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  • Two Marie Curie hospices rated outstanding by CQC

    End of life charity Marie Curie has received an ‘outstanding’ rating in a report published on 22 March by The Care Quality Commission for the charity’s Newcastle Hospice and community services in the North East.

    Marie Curie is a charitable organisation which raises funds to offer care and support through terminal illness. It is the UK’s largest charitable employer of palliative nurses and professionals. It is also the largest charitable funder of palliative care research.

    It offers care, guidance and support to adults with life shortening conditions and terminal illness.

    These inspections were carried out as part of CQC’s checks on the safety and quality of healthcare services.

    Following the inspection at Marie Curie Hospice and Community Services North East in Newcastle, it has again been rated outstanding overall and for being effective caring and well-led. It has been re-rated as good for being safe and responsive.

    Marie Curie Hospice and Community Services Yorkshire Region, based in Bradford, has improved from good to outstanding overall, and for being responsive and well-led. Safe, effective and caring have again been rated as good.

    Sheila Grant, CQC deputy director of operations in the north, said:  “When we inspected both Marie Curie hospices, we were extremely impressed by how well-led they were. We found staff were working really hard to provide a high standard of care to people, as well as providing emotional support to those close to them, during such a difficult time.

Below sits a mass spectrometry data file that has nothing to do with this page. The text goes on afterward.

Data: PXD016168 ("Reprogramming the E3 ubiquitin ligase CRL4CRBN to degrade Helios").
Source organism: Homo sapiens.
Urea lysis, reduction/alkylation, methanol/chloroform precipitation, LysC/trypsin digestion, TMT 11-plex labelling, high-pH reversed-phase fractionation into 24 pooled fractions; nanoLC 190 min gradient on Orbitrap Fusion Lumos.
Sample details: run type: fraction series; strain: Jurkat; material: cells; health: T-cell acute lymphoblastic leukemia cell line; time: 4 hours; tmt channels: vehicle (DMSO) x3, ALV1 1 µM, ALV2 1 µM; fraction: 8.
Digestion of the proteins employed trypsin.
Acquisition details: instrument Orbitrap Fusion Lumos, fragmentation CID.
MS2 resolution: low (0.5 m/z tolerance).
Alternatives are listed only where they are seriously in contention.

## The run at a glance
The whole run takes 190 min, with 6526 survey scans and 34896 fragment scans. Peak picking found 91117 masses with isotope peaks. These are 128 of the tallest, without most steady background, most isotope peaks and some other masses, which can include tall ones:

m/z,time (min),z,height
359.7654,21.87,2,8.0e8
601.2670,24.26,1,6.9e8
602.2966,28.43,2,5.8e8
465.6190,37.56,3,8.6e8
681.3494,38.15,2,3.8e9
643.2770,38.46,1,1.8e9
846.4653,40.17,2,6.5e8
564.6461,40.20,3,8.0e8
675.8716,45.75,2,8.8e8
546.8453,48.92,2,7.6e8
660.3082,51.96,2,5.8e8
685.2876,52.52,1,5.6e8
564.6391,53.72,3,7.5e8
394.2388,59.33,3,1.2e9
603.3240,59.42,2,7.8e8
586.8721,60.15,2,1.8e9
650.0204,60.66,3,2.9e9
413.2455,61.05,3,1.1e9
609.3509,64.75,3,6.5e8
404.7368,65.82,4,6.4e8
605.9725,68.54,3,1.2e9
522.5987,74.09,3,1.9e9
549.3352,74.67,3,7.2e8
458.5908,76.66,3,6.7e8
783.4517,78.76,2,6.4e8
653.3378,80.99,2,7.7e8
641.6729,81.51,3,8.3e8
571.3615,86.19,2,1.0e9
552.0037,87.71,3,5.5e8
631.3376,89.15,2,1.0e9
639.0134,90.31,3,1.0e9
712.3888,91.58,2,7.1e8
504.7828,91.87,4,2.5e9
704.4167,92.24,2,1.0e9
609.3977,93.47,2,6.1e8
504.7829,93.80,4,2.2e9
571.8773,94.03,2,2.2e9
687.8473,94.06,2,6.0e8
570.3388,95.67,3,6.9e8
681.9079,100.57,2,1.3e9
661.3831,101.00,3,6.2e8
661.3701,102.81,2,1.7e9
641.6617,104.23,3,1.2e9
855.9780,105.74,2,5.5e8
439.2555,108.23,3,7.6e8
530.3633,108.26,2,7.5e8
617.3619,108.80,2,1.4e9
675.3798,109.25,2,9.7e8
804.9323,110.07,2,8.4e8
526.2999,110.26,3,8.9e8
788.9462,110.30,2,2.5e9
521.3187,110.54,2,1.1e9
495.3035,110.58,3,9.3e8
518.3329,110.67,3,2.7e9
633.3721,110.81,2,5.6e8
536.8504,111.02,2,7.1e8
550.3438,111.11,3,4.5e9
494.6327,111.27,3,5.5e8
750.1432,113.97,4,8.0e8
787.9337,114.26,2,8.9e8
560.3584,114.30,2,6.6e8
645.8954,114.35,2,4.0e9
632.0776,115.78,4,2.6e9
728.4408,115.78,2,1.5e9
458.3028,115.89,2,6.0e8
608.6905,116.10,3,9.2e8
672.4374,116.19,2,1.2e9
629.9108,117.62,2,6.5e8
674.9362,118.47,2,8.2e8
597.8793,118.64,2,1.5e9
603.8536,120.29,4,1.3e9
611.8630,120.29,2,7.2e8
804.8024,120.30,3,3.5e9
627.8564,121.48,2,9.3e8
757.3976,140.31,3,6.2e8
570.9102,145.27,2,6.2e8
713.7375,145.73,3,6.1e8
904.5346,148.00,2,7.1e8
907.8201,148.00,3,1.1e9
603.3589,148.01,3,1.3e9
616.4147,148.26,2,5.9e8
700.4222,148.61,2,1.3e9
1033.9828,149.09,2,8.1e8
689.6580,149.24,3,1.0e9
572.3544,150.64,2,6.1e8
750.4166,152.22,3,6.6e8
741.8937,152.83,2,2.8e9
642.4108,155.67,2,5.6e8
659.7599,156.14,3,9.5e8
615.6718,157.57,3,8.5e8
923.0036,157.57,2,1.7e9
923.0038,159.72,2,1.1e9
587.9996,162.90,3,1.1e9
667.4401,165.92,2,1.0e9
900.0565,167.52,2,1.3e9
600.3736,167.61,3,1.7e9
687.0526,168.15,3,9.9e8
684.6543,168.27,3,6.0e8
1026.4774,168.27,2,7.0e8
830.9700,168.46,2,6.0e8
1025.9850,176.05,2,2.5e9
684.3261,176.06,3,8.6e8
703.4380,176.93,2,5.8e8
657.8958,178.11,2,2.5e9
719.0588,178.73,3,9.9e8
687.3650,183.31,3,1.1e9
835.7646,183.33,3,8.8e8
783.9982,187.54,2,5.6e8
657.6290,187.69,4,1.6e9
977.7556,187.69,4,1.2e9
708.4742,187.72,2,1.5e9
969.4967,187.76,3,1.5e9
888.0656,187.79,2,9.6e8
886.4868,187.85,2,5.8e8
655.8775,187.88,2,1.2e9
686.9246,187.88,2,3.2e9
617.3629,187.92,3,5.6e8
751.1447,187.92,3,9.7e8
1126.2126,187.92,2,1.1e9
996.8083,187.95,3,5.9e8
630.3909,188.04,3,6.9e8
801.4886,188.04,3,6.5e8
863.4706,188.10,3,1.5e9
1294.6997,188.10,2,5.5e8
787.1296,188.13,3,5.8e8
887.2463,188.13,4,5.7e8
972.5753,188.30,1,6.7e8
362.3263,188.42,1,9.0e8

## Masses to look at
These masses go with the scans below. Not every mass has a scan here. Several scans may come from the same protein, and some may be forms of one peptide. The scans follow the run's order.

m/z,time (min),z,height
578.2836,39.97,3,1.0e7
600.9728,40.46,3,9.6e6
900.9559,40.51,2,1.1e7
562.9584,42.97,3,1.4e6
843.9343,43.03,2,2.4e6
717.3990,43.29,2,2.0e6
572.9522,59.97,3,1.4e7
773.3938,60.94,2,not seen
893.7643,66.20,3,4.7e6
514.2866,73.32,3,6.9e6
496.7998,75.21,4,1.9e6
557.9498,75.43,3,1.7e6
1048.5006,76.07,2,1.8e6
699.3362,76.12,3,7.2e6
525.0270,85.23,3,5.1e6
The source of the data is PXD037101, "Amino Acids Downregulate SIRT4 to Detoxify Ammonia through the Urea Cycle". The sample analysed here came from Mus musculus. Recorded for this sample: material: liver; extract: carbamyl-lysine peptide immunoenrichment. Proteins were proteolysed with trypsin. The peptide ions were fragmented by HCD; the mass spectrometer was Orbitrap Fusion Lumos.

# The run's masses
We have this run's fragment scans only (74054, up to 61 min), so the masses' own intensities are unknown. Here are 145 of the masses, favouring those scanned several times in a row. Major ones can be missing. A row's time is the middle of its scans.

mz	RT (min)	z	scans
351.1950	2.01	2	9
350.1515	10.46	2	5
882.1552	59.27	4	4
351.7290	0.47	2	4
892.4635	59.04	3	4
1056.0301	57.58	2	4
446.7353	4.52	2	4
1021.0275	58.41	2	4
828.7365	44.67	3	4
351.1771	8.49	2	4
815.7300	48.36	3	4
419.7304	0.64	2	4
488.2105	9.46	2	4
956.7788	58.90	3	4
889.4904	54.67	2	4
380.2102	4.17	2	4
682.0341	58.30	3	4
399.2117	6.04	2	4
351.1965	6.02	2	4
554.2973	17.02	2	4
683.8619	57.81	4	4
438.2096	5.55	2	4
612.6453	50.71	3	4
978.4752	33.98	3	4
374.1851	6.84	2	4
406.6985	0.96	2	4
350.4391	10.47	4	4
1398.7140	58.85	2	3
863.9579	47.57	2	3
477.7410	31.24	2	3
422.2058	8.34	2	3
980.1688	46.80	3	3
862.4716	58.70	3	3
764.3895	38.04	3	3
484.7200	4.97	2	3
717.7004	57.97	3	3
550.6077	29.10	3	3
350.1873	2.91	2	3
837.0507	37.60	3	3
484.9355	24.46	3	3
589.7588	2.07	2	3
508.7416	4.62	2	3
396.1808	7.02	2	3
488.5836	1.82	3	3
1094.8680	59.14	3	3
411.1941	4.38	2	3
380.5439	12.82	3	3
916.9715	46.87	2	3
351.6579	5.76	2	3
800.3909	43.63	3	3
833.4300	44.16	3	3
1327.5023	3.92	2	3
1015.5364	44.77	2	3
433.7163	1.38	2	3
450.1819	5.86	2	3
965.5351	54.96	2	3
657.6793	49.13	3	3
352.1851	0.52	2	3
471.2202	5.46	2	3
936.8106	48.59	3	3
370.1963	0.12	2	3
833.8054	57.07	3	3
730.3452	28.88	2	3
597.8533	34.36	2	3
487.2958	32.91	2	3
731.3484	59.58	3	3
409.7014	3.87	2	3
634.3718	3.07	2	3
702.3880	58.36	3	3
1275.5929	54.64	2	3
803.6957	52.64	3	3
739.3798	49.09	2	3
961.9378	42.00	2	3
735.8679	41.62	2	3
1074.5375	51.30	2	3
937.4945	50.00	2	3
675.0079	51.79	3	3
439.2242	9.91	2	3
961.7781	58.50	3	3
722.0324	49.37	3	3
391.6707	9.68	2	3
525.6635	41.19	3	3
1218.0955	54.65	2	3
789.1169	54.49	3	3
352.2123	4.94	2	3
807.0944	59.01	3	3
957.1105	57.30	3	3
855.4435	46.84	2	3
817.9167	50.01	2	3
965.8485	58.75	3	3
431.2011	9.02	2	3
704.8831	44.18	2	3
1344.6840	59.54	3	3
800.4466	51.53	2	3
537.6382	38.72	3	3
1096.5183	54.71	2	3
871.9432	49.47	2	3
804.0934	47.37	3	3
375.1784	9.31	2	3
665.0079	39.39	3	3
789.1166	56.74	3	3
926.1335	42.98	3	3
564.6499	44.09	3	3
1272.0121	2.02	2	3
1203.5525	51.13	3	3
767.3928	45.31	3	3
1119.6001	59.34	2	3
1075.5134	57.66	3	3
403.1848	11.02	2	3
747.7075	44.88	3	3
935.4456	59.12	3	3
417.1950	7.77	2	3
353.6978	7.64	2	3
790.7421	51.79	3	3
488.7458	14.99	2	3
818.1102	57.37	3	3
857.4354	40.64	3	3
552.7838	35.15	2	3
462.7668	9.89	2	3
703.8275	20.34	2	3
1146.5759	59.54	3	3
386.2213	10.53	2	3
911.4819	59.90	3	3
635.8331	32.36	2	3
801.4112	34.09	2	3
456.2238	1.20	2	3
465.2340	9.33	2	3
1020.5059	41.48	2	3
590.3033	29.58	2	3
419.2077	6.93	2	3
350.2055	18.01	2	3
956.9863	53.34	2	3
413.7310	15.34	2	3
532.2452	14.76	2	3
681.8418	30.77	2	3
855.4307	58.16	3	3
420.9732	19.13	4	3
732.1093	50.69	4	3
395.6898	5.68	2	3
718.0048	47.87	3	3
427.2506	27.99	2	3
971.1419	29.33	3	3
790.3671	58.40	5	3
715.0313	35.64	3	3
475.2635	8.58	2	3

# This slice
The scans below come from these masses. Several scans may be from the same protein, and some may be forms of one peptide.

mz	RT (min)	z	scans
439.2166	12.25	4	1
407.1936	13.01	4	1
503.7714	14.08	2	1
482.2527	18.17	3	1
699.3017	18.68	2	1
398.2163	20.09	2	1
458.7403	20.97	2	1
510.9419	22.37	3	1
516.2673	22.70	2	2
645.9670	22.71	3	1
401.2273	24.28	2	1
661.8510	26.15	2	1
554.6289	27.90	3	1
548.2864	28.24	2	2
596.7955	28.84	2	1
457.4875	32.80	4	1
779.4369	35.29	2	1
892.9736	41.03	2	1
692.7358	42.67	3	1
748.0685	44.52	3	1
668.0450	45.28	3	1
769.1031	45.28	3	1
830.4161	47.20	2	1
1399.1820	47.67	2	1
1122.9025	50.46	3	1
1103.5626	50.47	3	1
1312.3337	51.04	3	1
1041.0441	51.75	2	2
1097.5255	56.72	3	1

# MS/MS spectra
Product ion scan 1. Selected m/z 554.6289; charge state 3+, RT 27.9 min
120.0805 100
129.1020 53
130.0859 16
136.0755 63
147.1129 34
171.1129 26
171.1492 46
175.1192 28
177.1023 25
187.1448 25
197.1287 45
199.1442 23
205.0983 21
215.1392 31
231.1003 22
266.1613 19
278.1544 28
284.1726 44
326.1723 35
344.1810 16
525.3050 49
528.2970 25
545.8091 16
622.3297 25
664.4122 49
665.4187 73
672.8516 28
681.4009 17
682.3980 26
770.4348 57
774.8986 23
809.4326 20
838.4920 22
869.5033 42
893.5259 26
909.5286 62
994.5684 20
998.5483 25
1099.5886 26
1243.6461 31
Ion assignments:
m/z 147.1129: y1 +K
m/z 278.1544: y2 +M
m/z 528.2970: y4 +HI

“We heard at Marie Curie Hospice and Community Services Yorkshire Region, the service had introduced a magical garden. This was to support children who may have experienced bereavement, or who may be spending time with a sick relative in the hospice. Staff told us it created opportunities to open up conversations around difficult topics like coping with loss, and feelings around death and dying.

    “At Marie Curie Hospice and Community Services North East, staff found innovative ways to support people and those close to them, for example, by arranging Christmas early for a father to have one last Christmas with his four-year-old child. We heard how each year staff went above and beyond to create a winter wonderland in the garden area that each bedroom looked out onto. We also heard about an African safari adventure that had been created throughout the building as a surprise for a couple that hadn’t been able to travel, but had always hoped to go on safari.

    “All staff should be extremely proud of the care they’re providing to people and their families. They clearly work hard to provide exceptional care and other providers should look at this report to see if there’s anything they can learn.”

    Inspectors found at both hospices:

    • Staff provided a high standard of care and treatment and gave people pain relief when they needed it
    • The involvement of other organisations and the local community was integral to how services were planned and ensured that services met the needs of the local communities
    • People could access both hospices when they needed it
    • Leaders were dedicated to providing a high-quality service and promoted an open culture. They ran services well using reliable information systems and supported staff to develop their skills.

    Stuart O'Brien

    All stories by: Stuart O'Brien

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